Sand Timer (3 Minutes)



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This quaint Sand Timer is evokative of a simpler time when moments were allowed to pass naturally like grains of sand falling through an hourglass (rather than our lives being over-scheduled by our endlessly beeping smart phones!).   

The tiny Timer is aesthetically beautiful - with natural wood framing the glass casing half-filled with white sand. 

I use the Sand Timer as a prop for 'Walking the Line' exercises in my Pre-school. In this exercise the child takes careful, heel-to-toe steps along a predetermined line (such as the edge of a mat, or on a line drawn or taped to the floor). We use various props to increase the challenge of the task and to create a 'point of interest' to make it a fun and engaging exercise for the child. The Sand Timer is a great example of a Walking the Line prop - the child flips it over at the start of his/her walk and then watches as the grains of sand fall during the walk. It makes the experience more challenging as the child's eyes are focused on something other than his/her feet (so it is therefore an advanced stage, not an introductory level, for this exercise). It also helps create a calm, meditative state for the child so that he/she can focus on taking slow, controlled steps rather than starting to rush.  

Sand timers are also useful as a visual representation of a finite period of time. Sometimes there are moments when we simply can't continue following the child's uninterrupted repetitions of activity because there is a transition that needs to be made or an appointment to be kept. If your child, or your class, struggles to accept verbal reminders (such as "we need to go in one minute!" or "one more turn then you need to stop!") then the timer be used as a definitive external reminder - "When the timer runs out it is time to go"!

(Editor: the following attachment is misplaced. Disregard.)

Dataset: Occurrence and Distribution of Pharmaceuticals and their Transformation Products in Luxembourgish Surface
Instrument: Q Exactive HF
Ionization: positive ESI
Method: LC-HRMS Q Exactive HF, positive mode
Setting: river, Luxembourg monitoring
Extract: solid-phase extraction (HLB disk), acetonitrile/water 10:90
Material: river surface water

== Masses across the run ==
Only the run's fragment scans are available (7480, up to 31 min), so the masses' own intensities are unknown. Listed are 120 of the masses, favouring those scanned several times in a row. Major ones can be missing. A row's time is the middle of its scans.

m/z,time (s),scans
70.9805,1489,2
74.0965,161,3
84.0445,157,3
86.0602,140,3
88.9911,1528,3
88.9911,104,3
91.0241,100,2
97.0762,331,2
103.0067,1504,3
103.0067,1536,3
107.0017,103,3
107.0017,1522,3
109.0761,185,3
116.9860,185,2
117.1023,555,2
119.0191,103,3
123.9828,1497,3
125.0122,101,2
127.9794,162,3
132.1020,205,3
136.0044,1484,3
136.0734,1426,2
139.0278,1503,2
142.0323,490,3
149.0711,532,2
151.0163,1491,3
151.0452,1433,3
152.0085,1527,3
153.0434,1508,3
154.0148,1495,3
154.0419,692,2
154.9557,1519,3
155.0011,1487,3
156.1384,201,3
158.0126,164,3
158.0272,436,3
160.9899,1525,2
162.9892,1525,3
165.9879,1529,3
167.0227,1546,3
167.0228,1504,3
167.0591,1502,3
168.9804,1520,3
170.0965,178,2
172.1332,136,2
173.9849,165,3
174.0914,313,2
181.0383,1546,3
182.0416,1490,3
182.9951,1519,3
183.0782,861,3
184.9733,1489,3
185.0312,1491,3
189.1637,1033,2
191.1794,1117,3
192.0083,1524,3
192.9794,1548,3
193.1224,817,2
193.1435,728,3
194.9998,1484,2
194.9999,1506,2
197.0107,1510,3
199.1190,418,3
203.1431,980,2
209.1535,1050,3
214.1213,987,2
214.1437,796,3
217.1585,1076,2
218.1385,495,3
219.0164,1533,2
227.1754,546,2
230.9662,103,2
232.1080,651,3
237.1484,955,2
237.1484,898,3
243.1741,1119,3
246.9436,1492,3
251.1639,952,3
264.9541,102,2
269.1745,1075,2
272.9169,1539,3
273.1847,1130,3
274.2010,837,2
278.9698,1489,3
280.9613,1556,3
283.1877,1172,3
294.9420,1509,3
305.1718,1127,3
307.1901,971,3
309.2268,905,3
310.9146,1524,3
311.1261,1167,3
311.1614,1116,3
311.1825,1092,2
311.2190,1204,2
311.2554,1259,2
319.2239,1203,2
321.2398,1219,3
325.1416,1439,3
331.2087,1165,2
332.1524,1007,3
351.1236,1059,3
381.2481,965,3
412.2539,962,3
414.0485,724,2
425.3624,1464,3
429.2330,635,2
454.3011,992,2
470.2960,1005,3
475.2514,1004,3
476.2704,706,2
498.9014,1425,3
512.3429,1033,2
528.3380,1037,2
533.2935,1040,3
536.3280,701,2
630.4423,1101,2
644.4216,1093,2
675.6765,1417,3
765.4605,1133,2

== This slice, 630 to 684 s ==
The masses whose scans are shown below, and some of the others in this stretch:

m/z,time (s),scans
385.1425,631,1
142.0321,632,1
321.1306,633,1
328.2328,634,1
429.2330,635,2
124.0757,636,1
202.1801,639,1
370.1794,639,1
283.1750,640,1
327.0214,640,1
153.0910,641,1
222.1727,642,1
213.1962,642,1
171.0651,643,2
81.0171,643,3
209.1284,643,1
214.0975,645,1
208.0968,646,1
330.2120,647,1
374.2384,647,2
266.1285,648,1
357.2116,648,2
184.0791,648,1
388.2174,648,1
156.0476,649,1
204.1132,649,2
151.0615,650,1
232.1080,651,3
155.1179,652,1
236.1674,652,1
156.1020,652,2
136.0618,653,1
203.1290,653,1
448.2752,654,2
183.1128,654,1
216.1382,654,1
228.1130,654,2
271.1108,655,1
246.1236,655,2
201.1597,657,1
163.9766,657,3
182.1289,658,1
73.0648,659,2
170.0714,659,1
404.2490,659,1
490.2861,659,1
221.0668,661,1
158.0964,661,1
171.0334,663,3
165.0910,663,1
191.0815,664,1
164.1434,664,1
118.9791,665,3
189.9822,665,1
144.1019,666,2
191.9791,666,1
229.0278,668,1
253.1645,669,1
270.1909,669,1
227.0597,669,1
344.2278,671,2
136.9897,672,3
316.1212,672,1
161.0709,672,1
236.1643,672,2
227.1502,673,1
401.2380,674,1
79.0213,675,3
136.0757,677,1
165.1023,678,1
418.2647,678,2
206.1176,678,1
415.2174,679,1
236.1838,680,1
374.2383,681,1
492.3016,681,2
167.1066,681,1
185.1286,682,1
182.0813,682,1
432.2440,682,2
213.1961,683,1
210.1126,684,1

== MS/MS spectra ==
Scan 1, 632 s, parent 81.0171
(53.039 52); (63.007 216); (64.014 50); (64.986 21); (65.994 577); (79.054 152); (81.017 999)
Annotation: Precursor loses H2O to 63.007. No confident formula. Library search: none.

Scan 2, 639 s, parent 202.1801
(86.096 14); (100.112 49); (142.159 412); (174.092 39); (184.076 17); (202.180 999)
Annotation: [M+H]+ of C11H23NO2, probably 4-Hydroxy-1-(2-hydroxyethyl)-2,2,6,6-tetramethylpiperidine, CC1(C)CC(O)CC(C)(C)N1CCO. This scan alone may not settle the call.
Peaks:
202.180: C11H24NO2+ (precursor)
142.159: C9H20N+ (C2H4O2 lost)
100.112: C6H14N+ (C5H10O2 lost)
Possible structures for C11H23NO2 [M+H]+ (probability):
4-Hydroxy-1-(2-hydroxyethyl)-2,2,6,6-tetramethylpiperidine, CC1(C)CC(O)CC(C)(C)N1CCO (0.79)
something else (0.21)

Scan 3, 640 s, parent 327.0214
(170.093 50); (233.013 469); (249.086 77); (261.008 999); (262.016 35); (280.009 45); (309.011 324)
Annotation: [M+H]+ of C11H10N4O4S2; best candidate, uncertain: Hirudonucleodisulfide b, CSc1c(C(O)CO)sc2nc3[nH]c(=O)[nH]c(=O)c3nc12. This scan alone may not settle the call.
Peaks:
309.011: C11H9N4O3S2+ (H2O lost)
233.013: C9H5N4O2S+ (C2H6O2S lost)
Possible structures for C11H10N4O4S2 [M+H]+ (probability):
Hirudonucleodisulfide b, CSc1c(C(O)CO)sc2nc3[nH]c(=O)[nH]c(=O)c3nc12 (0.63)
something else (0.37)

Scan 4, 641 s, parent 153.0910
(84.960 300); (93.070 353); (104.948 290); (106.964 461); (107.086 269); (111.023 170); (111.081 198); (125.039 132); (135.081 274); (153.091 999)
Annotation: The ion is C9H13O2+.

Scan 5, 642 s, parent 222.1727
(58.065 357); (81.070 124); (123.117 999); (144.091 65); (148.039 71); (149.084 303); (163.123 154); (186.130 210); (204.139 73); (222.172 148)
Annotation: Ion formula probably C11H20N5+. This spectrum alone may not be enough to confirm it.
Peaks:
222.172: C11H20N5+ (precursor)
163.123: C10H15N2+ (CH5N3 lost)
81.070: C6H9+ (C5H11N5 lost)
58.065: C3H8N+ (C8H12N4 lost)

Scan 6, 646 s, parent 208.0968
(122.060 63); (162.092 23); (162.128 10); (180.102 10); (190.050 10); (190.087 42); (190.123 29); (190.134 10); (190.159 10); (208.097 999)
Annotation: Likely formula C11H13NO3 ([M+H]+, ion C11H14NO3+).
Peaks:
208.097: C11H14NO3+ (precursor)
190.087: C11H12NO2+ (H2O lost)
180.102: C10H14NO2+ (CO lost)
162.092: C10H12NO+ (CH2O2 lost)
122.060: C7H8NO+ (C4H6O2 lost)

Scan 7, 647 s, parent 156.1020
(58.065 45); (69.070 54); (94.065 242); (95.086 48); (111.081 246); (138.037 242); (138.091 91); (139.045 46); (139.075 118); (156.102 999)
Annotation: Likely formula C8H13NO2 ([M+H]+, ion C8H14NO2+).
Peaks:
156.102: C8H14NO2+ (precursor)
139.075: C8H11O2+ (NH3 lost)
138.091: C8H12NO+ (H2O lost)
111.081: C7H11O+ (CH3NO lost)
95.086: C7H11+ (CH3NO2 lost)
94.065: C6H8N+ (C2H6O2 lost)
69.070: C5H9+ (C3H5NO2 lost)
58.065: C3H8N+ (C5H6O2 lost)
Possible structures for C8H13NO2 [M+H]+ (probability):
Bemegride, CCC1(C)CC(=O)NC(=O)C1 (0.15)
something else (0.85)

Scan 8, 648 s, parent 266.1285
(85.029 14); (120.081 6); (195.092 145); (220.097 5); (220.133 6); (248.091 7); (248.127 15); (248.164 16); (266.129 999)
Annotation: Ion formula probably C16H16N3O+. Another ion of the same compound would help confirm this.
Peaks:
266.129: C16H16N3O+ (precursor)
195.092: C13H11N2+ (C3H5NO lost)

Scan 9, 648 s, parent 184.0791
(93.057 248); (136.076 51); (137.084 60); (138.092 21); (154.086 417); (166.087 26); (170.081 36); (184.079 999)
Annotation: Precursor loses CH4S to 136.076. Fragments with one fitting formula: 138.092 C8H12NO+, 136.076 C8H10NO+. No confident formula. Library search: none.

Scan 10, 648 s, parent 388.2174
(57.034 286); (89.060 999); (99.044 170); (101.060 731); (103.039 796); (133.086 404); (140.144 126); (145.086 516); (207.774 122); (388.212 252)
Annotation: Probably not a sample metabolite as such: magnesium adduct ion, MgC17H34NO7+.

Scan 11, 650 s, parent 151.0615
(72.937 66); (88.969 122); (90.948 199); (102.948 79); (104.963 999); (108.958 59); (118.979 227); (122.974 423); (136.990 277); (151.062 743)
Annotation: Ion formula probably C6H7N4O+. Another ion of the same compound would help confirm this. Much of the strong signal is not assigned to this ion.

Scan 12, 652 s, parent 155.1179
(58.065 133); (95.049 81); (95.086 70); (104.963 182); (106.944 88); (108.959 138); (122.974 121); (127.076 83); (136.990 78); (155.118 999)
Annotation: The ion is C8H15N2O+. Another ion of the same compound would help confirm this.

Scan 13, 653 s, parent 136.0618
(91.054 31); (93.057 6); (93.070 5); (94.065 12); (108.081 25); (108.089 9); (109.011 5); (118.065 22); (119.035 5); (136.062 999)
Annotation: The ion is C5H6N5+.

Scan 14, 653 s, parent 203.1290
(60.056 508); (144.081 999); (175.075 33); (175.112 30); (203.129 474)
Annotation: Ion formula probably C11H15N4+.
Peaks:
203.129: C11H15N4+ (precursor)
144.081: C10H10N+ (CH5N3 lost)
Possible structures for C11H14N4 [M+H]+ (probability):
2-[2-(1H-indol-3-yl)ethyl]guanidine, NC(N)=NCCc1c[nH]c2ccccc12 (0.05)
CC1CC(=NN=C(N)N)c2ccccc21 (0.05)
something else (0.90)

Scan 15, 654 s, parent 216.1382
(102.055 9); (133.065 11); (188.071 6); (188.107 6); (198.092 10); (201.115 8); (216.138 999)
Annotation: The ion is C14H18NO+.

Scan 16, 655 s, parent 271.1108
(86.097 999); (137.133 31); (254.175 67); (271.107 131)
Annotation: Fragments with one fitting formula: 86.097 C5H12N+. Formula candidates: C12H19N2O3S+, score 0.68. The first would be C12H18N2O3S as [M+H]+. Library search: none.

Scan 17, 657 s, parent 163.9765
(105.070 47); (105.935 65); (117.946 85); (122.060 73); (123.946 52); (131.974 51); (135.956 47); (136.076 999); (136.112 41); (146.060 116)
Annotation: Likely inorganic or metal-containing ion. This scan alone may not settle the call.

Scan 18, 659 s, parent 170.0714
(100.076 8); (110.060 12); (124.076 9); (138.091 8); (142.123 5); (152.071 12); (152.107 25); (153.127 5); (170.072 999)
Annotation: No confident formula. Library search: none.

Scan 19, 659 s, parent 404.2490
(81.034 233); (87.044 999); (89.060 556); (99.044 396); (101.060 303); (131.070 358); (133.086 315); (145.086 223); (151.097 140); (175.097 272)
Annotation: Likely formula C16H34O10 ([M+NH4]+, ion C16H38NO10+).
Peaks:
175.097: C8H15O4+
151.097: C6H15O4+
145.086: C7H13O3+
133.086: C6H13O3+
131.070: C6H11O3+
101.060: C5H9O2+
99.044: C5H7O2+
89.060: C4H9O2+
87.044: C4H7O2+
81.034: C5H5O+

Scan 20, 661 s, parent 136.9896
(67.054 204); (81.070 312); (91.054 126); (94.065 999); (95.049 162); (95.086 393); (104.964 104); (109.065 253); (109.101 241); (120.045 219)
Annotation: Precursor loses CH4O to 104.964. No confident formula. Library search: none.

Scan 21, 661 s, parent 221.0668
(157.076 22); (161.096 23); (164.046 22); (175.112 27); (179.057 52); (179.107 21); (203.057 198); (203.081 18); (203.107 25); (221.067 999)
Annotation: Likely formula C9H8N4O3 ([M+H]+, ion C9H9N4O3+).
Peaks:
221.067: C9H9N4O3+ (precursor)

I have also used timers to represent a period of time for our 'Silence Game'. This game involves inviting children to create a 'Silence' by ensuring that their voices and bodies make absolutely no sound at all. The period for this game can be defined in a number of ways - for example, I often use my fingers to count out 10 seconds of silence or we switch the lights off at the start of the silence and only turn them back on when the silence is finished. My class has also enjoyed using sand timers for this game - we create a silence for as long as it takes for the timer to run out! This Three Minute Timer would, in my opinion, be too long for a pre-school class to hold a silence as most pre-school age children do not have the self-control to maintain silence for this length of time and it would therefore step into the territory of an artificially 'imposed' silence rather than a fun group project. The 3 Minute Timer could, however, be part of a 'silence' in a primary school classroom or in a home where just a couple of siblings could work together to maintain a special 'silence'.